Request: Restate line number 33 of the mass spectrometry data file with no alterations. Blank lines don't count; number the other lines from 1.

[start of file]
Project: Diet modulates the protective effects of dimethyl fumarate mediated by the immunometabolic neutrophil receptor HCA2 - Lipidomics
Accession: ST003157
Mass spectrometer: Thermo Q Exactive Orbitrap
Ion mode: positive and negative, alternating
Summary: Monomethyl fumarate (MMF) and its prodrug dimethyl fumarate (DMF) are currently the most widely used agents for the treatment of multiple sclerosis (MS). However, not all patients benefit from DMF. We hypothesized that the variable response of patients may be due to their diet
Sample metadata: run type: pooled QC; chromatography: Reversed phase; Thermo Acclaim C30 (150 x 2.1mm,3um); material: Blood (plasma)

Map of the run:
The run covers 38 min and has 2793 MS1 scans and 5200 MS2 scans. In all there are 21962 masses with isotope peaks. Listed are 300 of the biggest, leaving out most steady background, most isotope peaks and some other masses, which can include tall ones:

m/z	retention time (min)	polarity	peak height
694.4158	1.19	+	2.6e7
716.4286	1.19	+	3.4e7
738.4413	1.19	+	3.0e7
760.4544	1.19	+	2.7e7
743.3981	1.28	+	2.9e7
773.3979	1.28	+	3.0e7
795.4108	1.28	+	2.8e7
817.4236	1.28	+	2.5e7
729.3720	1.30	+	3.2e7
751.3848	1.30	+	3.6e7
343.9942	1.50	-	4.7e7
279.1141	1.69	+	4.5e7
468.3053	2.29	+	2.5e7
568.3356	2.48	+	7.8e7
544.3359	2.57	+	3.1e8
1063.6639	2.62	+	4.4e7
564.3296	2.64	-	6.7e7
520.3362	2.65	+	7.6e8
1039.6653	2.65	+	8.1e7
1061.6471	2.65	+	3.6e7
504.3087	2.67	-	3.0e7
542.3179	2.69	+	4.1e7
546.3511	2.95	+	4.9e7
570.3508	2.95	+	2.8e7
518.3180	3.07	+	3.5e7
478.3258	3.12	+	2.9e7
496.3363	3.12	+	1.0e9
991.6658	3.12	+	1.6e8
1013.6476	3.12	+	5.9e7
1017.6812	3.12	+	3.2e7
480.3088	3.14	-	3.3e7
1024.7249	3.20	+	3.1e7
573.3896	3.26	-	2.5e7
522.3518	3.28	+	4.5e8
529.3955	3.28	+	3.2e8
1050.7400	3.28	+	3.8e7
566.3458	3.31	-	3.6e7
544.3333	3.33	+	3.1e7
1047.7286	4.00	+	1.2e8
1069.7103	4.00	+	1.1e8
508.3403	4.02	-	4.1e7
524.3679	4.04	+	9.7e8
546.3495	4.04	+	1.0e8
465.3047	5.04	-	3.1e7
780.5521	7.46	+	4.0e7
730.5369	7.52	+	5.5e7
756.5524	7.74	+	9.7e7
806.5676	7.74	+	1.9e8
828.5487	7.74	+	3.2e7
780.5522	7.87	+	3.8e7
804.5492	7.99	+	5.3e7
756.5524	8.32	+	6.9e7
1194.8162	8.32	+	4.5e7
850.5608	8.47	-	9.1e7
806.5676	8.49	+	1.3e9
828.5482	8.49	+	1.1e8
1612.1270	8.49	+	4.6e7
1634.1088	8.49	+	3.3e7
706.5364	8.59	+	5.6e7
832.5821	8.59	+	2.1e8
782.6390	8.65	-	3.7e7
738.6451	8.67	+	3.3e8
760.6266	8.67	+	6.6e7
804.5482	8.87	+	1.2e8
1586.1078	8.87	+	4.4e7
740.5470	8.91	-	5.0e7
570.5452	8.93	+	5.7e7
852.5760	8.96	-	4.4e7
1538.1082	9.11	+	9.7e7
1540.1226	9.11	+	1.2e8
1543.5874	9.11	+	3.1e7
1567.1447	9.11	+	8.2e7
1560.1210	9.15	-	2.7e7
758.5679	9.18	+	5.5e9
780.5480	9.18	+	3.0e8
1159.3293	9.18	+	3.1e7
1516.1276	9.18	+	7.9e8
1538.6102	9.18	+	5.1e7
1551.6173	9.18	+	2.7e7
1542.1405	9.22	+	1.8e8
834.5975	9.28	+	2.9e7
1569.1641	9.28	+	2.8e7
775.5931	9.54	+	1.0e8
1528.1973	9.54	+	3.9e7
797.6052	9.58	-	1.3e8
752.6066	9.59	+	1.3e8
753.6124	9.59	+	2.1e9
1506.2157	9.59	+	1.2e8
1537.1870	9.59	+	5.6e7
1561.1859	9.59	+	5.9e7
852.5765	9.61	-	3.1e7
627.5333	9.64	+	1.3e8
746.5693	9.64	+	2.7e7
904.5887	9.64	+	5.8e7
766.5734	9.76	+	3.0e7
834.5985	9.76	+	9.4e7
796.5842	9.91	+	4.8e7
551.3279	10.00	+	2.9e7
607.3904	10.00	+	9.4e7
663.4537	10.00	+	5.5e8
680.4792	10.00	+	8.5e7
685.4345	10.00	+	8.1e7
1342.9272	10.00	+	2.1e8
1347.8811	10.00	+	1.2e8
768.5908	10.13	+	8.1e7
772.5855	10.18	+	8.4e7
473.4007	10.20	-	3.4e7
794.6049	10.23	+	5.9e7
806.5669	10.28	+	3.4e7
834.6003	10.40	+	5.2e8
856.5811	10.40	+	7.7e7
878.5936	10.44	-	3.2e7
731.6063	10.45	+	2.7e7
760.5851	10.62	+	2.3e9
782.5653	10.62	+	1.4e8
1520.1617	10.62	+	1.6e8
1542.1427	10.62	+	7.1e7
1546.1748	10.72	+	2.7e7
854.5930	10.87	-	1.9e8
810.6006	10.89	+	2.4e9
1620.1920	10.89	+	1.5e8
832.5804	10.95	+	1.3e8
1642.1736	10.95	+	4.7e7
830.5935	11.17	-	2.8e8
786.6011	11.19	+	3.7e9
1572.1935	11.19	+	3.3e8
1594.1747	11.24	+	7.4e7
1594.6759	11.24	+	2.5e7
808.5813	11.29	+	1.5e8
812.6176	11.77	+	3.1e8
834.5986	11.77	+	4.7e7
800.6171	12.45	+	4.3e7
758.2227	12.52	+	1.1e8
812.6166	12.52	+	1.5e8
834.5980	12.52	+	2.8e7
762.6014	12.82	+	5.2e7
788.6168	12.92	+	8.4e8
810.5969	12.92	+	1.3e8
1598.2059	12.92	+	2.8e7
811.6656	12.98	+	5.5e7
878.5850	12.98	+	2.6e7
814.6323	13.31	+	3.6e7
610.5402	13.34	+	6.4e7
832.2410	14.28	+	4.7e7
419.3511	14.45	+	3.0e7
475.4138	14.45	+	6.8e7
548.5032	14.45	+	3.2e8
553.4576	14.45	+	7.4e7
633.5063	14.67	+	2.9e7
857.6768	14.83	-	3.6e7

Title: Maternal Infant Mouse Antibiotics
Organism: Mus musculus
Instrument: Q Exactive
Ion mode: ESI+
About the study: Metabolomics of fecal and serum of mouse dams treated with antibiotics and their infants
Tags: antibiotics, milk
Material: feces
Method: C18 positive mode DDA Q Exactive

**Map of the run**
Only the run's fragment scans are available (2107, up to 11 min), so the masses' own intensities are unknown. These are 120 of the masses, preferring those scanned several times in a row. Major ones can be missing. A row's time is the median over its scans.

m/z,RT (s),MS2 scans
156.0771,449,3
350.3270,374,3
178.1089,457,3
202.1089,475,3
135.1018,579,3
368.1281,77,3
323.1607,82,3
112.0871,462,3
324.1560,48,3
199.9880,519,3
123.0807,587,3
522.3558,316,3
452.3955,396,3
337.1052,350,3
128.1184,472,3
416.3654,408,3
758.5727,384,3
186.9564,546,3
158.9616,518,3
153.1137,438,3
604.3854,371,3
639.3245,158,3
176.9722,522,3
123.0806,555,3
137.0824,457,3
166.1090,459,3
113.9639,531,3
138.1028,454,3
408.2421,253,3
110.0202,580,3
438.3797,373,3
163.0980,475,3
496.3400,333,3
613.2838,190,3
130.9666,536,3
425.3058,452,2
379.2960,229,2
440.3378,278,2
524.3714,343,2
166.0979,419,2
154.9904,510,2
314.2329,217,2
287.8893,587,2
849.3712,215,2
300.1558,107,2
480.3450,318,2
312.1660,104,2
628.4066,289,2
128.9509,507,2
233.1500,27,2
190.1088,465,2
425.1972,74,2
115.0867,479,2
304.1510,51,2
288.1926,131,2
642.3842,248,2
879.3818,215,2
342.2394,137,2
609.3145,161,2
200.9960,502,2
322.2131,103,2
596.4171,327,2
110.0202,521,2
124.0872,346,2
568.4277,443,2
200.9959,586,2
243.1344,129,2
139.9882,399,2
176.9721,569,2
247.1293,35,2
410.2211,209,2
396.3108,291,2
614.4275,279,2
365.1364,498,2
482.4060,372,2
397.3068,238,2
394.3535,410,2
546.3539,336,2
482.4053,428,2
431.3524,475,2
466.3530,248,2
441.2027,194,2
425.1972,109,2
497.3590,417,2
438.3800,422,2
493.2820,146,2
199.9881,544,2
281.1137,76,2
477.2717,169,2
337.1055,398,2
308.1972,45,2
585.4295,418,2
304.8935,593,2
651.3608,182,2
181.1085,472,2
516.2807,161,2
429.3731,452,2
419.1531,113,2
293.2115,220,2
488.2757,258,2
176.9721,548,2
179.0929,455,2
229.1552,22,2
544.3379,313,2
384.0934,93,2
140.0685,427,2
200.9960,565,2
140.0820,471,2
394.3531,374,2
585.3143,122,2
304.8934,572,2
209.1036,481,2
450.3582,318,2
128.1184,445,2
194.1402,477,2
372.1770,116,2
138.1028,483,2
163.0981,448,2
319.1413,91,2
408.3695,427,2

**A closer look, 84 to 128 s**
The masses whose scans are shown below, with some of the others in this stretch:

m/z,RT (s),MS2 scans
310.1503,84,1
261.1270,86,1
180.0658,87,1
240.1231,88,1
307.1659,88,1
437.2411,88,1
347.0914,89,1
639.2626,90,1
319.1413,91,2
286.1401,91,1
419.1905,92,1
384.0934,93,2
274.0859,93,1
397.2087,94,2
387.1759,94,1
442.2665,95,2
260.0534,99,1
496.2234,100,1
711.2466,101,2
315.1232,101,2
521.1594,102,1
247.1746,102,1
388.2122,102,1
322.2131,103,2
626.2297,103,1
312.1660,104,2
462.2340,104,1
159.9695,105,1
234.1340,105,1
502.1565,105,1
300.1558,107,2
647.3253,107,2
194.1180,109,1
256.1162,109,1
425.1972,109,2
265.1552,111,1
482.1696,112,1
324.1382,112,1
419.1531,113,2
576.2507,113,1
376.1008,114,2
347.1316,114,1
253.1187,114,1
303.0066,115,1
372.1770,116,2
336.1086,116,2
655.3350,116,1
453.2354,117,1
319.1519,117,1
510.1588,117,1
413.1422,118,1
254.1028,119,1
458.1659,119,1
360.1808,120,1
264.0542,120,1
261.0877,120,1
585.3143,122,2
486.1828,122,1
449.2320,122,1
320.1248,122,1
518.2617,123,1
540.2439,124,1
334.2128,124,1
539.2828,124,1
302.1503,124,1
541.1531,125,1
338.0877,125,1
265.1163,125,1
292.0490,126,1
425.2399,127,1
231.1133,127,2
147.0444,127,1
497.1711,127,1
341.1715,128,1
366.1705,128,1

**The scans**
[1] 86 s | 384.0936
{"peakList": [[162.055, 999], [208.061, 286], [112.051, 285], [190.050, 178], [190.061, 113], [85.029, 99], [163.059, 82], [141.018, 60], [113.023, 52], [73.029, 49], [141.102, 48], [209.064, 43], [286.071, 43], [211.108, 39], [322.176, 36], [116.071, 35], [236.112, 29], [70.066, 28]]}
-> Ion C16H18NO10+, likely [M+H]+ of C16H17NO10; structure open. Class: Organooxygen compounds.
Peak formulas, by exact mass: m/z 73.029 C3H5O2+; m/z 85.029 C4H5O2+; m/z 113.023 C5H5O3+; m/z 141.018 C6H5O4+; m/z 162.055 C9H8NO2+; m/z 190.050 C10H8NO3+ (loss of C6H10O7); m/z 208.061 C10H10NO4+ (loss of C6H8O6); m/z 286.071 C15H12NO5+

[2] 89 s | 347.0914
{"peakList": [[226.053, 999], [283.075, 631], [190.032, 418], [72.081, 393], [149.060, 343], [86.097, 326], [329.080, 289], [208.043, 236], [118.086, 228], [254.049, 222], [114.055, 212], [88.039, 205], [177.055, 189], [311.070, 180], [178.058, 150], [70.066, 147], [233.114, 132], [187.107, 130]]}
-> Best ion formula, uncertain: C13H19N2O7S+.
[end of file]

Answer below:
570.3508	2.95	+	2.8e7